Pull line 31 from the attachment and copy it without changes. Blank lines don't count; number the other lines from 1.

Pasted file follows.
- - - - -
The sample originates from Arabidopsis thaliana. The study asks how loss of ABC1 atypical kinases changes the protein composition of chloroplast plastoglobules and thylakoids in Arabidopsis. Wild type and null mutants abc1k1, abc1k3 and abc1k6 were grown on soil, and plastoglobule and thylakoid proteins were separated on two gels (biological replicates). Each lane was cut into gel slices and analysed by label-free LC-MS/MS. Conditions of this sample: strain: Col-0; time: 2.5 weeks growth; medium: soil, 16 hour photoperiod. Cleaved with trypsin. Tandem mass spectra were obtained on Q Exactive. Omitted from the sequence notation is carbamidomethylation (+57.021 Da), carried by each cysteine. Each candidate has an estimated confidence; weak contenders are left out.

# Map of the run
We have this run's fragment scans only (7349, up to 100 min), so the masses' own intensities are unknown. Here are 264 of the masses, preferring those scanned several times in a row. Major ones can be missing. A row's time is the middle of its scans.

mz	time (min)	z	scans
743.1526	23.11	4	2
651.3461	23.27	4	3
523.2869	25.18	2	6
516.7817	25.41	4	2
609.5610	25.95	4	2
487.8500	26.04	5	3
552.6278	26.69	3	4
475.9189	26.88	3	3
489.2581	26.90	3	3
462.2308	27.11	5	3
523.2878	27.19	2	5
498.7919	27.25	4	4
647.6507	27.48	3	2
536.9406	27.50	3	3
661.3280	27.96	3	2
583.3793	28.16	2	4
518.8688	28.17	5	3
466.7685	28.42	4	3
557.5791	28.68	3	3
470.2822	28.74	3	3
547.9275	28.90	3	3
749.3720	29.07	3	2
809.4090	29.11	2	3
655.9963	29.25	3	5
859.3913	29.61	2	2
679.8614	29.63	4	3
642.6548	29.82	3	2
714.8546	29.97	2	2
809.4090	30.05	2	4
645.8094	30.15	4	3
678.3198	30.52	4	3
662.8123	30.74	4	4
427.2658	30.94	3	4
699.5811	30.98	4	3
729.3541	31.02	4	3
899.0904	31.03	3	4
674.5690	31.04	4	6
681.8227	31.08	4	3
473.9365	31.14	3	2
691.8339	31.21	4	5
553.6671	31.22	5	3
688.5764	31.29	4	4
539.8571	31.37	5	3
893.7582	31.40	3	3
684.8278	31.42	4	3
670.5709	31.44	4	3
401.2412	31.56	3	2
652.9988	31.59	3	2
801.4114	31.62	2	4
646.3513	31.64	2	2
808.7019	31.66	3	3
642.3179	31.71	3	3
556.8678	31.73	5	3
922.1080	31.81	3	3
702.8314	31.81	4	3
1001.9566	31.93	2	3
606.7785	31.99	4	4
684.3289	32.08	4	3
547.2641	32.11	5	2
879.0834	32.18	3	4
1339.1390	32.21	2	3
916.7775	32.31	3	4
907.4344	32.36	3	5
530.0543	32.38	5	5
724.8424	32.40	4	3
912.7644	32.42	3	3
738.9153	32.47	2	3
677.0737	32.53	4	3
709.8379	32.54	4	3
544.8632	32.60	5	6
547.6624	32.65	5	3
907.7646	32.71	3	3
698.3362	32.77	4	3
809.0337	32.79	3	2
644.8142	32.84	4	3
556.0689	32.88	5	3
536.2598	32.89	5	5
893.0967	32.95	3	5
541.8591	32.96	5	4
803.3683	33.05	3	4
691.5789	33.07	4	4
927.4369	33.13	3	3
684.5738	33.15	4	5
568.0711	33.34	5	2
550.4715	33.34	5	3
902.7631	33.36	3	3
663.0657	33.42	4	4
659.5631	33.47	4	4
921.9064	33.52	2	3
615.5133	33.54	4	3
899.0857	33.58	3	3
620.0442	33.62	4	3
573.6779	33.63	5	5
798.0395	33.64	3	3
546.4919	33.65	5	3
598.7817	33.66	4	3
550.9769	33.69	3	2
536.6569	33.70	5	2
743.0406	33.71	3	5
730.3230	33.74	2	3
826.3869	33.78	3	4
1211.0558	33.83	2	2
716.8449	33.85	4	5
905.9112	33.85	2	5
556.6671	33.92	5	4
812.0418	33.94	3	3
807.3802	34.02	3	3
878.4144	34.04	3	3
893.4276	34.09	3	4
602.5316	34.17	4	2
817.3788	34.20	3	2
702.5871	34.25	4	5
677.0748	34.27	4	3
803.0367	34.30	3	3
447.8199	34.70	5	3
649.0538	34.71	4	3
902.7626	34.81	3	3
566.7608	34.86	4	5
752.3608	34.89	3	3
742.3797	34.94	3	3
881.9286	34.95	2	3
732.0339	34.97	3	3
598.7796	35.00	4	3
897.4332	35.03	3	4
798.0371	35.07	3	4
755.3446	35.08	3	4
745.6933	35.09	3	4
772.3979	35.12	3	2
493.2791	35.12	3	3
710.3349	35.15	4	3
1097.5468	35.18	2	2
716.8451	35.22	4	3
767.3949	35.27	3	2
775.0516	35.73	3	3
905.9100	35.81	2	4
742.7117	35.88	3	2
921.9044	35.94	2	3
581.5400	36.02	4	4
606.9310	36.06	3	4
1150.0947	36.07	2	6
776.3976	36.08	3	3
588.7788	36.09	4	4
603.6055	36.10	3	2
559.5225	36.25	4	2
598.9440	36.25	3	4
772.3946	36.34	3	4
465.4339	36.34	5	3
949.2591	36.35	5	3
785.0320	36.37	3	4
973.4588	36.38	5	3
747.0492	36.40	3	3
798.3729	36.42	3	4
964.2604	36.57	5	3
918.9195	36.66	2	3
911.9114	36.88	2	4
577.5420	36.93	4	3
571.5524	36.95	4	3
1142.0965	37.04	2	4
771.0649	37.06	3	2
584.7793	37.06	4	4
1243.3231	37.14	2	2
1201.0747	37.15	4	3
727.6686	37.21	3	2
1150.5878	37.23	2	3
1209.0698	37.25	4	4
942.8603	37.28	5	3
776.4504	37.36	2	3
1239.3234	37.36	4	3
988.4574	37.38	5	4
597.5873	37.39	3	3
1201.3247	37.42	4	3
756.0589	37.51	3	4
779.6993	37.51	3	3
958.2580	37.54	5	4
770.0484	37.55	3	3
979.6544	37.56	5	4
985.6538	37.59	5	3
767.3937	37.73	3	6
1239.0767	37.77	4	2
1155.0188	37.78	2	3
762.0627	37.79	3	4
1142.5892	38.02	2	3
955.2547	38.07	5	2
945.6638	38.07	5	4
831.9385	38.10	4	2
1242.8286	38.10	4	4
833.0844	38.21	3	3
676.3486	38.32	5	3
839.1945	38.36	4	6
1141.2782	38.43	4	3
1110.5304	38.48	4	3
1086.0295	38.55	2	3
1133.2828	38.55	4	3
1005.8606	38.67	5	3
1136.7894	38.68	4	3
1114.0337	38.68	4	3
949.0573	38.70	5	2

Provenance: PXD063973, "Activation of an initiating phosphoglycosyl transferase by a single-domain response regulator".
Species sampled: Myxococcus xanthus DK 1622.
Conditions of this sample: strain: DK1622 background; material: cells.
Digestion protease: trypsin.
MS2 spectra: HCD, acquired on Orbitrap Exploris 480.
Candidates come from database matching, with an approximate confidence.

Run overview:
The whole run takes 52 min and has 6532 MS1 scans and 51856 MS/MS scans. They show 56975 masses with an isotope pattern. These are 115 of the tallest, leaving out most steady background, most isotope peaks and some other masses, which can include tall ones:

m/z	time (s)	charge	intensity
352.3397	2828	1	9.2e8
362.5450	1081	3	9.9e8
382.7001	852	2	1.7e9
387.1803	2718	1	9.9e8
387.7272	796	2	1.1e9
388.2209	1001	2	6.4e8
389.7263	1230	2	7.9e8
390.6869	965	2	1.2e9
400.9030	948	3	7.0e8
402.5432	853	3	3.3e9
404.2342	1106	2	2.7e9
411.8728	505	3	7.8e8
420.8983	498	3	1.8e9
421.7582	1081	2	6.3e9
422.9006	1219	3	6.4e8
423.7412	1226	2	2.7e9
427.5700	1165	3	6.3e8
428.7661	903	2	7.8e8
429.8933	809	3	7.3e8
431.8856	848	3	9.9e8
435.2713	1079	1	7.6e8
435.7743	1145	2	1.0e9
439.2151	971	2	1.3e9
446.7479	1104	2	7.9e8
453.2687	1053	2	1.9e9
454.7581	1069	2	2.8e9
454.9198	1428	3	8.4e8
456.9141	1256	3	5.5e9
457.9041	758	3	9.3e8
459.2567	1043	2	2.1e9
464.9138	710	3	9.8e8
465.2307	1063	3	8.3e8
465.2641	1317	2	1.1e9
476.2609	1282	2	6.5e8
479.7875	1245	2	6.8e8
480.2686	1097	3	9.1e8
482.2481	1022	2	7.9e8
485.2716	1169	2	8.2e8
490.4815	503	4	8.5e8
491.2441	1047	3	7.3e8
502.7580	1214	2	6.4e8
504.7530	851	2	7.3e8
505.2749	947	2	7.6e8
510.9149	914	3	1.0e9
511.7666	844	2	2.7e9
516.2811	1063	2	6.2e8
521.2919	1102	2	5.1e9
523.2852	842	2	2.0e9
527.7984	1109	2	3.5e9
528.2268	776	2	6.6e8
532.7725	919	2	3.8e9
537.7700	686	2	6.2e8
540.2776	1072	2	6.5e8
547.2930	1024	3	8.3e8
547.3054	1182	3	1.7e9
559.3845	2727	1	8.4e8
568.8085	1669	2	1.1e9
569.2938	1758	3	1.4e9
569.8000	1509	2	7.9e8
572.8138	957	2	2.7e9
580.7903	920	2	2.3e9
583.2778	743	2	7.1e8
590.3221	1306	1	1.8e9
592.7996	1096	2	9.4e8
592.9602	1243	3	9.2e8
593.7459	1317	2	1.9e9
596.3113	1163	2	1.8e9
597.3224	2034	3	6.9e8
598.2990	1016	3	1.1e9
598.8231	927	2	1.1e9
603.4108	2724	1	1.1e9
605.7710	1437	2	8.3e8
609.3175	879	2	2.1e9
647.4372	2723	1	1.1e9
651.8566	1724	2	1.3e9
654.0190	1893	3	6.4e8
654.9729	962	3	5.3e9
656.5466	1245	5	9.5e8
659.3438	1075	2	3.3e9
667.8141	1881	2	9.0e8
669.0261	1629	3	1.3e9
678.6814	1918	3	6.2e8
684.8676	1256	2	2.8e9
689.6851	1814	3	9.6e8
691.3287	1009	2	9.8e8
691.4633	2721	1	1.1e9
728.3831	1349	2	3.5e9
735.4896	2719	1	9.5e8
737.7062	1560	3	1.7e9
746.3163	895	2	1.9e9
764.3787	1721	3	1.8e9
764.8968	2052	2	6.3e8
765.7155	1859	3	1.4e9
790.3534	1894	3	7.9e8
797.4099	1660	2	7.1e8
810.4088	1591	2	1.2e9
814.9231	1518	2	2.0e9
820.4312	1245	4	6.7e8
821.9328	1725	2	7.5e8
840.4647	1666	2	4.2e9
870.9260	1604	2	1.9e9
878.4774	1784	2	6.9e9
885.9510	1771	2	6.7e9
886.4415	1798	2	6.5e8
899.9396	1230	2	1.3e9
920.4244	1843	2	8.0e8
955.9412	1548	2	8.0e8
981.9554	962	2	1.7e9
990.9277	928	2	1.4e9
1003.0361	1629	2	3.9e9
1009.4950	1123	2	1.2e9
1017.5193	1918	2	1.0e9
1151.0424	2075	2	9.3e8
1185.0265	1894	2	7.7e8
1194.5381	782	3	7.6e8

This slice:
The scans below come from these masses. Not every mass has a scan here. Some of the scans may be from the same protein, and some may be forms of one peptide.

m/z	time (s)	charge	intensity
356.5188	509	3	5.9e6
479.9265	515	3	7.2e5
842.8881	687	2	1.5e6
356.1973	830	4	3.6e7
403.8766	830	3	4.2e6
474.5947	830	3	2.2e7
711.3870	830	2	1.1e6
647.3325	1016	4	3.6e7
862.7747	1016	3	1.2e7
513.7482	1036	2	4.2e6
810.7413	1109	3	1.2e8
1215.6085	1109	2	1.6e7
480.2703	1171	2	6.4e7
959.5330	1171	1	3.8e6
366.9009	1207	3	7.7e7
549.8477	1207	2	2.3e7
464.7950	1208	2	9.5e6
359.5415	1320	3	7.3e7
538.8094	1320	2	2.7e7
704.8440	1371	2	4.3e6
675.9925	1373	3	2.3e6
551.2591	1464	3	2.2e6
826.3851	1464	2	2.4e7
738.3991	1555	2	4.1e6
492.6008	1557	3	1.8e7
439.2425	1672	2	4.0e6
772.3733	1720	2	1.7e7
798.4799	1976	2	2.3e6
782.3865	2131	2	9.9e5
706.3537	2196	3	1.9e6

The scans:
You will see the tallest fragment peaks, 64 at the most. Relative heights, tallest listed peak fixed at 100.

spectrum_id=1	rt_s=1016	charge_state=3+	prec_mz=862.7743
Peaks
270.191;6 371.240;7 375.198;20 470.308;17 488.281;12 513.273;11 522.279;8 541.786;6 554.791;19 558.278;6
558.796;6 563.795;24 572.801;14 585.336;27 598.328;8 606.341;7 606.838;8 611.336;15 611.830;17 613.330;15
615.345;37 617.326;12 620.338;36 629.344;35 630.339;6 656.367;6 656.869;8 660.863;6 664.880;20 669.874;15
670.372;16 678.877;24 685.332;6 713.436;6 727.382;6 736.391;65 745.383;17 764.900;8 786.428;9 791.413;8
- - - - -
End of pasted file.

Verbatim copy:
642.6548	29.82	3	2